7. Getting Released

Once you’ve spent your time in custody, usually one of four things will happen:

  1. You are released with no further action.
  2. You are Released Under Investigation (RUI). This is now the most common practice when the police are not yet ready to charge you. There are no conditions and the police can take as much time as they need to make a decision unless the offence they are investigating is a ‘summary’ offence, i.e. it can only be heard in the magistrates’ court. In this case the investigation can only last for 6 months after which you must be either charged or realease with no further action.
  3. You are charged with an offence and released on bail to appear in court at a later date. There may be bail conditions imposed, such as staying away from a certain area or not attending specific events. You may be able to challenge these conditions, especially if they have been imposed in a ‘blanket’ manner on a large group of people.
  4. You are charged and held over to be brought into court the next day (or the following Monday if it is a weekend). This is usually done if you do not agree to your bail conditions, or if the police do not believe they should release you (because you might leave the country, etc.).
  5. You are bailed to return to the same police station at a later date, pending further inquiries. This means the police have not decided whether to charge you or not. It often means they need more time to look over the evidence. You might, as above, be given bail conditions.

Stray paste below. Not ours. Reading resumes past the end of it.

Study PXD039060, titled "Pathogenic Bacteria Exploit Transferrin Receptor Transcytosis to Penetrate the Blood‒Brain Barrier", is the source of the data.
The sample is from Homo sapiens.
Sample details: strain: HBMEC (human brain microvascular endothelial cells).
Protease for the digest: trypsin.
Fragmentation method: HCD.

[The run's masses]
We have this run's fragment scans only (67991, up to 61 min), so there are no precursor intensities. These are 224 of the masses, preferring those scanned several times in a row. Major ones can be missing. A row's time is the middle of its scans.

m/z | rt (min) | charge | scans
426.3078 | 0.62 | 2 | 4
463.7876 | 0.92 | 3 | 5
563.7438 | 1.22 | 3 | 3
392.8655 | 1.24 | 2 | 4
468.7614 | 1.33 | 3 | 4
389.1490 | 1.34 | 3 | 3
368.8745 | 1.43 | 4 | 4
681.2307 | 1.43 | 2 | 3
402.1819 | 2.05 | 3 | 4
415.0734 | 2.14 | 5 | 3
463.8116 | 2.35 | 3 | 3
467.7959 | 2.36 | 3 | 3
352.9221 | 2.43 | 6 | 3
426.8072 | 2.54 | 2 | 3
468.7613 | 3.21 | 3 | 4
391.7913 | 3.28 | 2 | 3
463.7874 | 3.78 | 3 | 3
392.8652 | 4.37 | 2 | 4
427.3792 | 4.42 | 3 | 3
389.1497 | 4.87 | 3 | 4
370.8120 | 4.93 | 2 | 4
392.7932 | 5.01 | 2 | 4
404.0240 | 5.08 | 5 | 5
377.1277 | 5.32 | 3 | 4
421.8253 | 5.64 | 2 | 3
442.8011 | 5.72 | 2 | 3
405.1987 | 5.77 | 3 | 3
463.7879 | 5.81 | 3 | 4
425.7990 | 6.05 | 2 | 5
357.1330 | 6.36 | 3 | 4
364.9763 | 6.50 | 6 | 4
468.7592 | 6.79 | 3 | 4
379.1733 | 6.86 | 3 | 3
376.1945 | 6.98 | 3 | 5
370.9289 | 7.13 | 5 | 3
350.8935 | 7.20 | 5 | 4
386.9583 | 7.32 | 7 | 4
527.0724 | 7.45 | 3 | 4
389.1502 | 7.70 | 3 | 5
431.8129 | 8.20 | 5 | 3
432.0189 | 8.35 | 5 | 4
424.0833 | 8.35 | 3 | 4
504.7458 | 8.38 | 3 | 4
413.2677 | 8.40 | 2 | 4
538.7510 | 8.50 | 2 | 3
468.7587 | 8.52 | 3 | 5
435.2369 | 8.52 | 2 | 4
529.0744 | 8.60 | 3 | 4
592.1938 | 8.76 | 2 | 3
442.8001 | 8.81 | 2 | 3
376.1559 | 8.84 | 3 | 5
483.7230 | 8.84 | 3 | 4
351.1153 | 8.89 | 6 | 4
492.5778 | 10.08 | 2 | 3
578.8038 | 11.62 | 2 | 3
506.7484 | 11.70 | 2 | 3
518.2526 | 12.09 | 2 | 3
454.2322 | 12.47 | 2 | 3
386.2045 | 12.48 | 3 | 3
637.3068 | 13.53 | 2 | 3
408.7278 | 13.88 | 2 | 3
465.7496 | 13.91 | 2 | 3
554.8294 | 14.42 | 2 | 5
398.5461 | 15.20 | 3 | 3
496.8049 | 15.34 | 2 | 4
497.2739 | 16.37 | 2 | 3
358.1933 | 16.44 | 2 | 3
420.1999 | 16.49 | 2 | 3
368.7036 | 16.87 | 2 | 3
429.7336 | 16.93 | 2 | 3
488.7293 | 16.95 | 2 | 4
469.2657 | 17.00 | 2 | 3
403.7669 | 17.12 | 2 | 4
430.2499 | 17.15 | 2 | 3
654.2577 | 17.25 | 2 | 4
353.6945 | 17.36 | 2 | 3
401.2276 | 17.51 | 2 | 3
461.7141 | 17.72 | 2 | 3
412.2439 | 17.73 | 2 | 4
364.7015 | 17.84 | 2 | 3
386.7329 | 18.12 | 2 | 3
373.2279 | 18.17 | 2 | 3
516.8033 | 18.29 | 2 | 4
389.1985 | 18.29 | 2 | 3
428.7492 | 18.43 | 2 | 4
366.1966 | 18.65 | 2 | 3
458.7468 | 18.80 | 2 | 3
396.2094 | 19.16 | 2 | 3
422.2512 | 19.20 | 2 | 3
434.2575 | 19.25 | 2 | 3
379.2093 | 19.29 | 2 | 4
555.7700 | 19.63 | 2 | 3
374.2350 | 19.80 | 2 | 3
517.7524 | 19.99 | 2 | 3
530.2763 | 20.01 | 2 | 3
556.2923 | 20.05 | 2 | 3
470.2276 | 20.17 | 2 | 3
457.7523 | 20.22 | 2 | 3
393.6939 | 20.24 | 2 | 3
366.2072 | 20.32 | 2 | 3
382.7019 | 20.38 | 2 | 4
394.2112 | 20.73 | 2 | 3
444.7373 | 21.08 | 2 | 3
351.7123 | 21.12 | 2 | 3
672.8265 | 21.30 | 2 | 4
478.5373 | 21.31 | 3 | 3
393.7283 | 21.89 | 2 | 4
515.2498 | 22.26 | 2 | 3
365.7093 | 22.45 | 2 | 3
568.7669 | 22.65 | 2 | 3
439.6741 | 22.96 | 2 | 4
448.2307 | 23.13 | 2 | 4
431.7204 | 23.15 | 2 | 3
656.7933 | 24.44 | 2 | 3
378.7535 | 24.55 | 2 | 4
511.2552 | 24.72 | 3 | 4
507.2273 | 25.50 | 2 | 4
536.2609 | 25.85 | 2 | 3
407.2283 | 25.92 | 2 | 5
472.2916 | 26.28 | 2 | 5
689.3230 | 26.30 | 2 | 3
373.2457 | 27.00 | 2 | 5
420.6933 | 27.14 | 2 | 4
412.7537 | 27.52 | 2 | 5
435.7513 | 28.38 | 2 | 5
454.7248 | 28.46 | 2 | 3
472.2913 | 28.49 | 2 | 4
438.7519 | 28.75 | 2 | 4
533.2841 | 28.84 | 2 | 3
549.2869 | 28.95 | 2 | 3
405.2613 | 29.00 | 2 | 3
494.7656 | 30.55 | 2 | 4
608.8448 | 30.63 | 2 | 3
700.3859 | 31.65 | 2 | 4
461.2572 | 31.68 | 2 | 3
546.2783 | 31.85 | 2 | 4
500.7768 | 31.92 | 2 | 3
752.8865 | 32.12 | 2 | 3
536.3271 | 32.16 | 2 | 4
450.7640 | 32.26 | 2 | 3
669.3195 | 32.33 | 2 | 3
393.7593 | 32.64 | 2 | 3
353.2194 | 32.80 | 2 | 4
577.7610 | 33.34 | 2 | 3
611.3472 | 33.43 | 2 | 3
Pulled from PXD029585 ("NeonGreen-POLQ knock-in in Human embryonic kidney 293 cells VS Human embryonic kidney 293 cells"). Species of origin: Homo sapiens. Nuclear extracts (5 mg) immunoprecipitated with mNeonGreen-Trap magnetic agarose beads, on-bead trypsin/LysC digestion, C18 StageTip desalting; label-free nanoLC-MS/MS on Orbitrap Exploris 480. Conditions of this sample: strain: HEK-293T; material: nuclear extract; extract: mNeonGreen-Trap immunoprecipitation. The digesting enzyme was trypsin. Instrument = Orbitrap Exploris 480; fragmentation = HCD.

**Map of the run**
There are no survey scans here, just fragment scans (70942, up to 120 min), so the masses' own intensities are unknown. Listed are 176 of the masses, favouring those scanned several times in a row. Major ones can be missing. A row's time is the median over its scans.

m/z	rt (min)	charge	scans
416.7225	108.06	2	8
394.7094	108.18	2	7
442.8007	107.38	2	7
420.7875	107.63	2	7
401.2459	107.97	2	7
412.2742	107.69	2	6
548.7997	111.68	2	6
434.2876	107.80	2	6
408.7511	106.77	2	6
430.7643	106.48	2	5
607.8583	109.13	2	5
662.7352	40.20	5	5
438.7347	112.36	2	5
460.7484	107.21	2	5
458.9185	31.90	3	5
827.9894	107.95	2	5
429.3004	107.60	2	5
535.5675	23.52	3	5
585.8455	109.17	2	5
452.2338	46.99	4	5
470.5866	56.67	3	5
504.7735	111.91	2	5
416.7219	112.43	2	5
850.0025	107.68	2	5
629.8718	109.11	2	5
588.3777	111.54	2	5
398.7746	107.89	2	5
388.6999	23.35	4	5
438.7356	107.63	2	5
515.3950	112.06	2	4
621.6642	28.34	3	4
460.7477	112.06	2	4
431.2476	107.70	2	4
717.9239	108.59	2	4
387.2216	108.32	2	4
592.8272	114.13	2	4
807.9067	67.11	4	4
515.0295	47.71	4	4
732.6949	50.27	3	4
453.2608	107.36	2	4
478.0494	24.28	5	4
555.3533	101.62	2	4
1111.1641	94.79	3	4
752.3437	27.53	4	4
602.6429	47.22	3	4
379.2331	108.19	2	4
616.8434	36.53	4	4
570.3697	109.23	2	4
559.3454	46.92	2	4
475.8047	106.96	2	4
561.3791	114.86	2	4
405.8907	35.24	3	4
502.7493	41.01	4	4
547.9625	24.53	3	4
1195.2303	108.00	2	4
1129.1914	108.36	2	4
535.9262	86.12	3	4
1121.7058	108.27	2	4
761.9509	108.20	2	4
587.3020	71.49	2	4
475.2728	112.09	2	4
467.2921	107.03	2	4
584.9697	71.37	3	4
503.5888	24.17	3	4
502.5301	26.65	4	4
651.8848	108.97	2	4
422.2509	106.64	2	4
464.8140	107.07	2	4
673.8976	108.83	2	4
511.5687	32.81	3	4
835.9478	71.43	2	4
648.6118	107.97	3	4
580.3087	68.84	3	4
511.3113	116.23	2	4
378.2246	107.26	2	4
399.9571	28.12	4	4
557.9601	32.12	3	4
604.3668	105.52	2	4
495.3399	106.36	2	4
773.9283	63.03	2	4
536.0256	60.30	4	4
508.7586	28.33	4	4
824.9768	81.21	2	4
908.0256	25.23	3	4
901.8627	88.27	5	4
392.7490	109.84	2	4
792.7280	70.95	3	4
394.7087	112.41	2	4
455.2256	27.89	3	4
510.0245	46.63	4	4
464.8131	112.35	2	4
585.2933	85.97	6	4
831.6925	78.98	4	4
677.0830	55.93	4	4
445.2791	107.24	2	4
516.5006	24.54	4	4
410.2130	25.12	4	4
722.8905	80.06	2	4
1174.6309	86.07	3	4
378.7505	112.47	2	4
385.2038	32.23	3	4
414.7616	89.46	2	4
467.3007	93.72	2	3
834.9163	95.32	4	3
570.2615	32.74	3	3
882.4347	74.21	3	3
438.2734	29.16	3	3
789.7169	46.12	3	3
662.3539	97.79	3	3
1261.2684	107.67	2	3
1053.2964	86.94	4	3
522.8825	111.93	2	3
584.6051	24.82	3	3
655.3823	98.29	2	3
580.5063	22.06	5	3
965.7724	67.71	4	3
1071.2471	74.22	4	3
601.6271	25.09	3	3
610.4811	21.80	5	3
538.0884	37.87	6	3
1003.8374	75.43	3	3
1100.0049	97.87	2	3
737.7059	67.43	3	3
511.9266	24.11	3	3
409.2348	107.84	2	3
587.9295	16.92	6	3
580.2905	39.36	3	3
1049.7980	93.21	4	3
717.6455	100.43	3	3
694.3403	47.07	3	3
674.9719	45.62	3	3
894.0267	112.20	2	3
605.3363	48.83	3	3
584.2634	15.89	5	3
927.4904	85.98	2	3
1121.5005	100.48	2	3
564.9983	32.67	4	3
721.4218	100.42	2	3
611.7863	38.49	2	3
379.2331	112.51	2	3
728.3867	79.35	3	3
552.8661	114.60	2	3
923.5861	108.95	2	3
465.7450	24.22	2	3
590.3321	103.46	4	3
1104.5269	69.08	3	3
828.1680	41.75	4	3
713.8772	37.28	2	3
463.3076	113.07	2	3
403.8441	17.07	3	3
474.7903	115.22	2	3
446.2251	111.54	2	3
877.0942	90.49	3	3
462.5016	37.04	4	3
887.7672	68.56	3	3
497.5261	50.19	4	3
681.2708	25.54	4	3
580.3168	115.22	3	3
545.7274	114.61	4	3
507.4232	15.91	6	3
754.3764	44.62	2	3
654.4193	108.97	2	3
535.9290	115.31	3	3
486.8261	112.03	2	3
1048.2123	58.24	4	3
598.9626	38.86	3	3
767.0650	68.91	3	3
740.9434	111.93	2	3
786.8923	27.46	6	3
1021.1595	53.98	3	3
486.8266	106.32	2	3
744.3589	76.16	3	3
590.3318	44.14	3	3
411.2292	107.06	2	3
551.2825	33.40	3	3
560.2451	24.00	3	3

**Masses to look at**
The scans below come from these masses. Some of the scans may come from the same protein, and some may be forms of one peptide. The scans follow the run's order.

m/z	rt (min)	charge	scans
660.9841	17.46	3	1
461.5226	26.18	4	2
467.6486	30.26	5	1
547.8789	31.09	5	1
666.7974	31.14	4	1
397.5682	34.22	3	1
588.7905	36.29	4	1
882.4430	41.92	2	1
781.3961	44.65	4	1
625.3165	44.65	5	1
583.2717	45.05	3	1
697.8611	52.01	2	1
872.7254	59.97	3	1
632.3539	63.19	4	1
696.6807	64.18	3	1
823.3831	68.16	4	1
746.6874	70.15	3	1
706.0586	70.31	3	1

6. If you are under 18 years of age, the police may initially Release you Under Investigation and then refer you to the Youth Offending Team (YOT) instead of charging you. The YOT is a multi-agency team co-ordinated by the local authority and independent from the police. They will contact you and want to discuss ways to prevent further offending. They can refer your case back to the police for a charge if they think your case is too serious for them to deal with.

If they know about your arrest, ACAB, or groups who they work with, will try and organise police station support on your release. This means a friendly face to meet you, make sure you can get home, and ensure you are in touch with us for further support if desired.

Key Messages

Coronavirus

COVID-19 has lead to changes in policing & protest law which may affect the information in this guide. Please also read our guide to Coronavirus & Protest Law.

  • No Comment
  • You do not need to answer police questions, so don’t.

  • No Personal Details
  • You don't have to give details under ANY stop and search power.

  • No Duty Solicitor
  • Use a recommended solicitor with protest experience.

  • No Caution
  • They admit guilt for an alleged offence that might never get to court.

  • What Power?
  • Ask "What power?" to challenge a police officer to act lawfully.

Coronavirus

COVID-19 has lead to changes in policing & protest law which may affect the information in this guide. Please also read our guide to Coronavirus & Protest Law.

Key Messages

  • No Comment
  • You do not need to answer police questions, so don’t.

  • No Personal Details
  • You don't have to give details under ANY stop and search power.

  • No Duty Solicitor
  • Use a recommended solicitor with protest experience.

  • No Caution
  • They admit guilt for an alleged offence that might never get to court.

  • What Power?
  • Ask "What power?" to challenge a police officer to act lawfully.

Elsewhere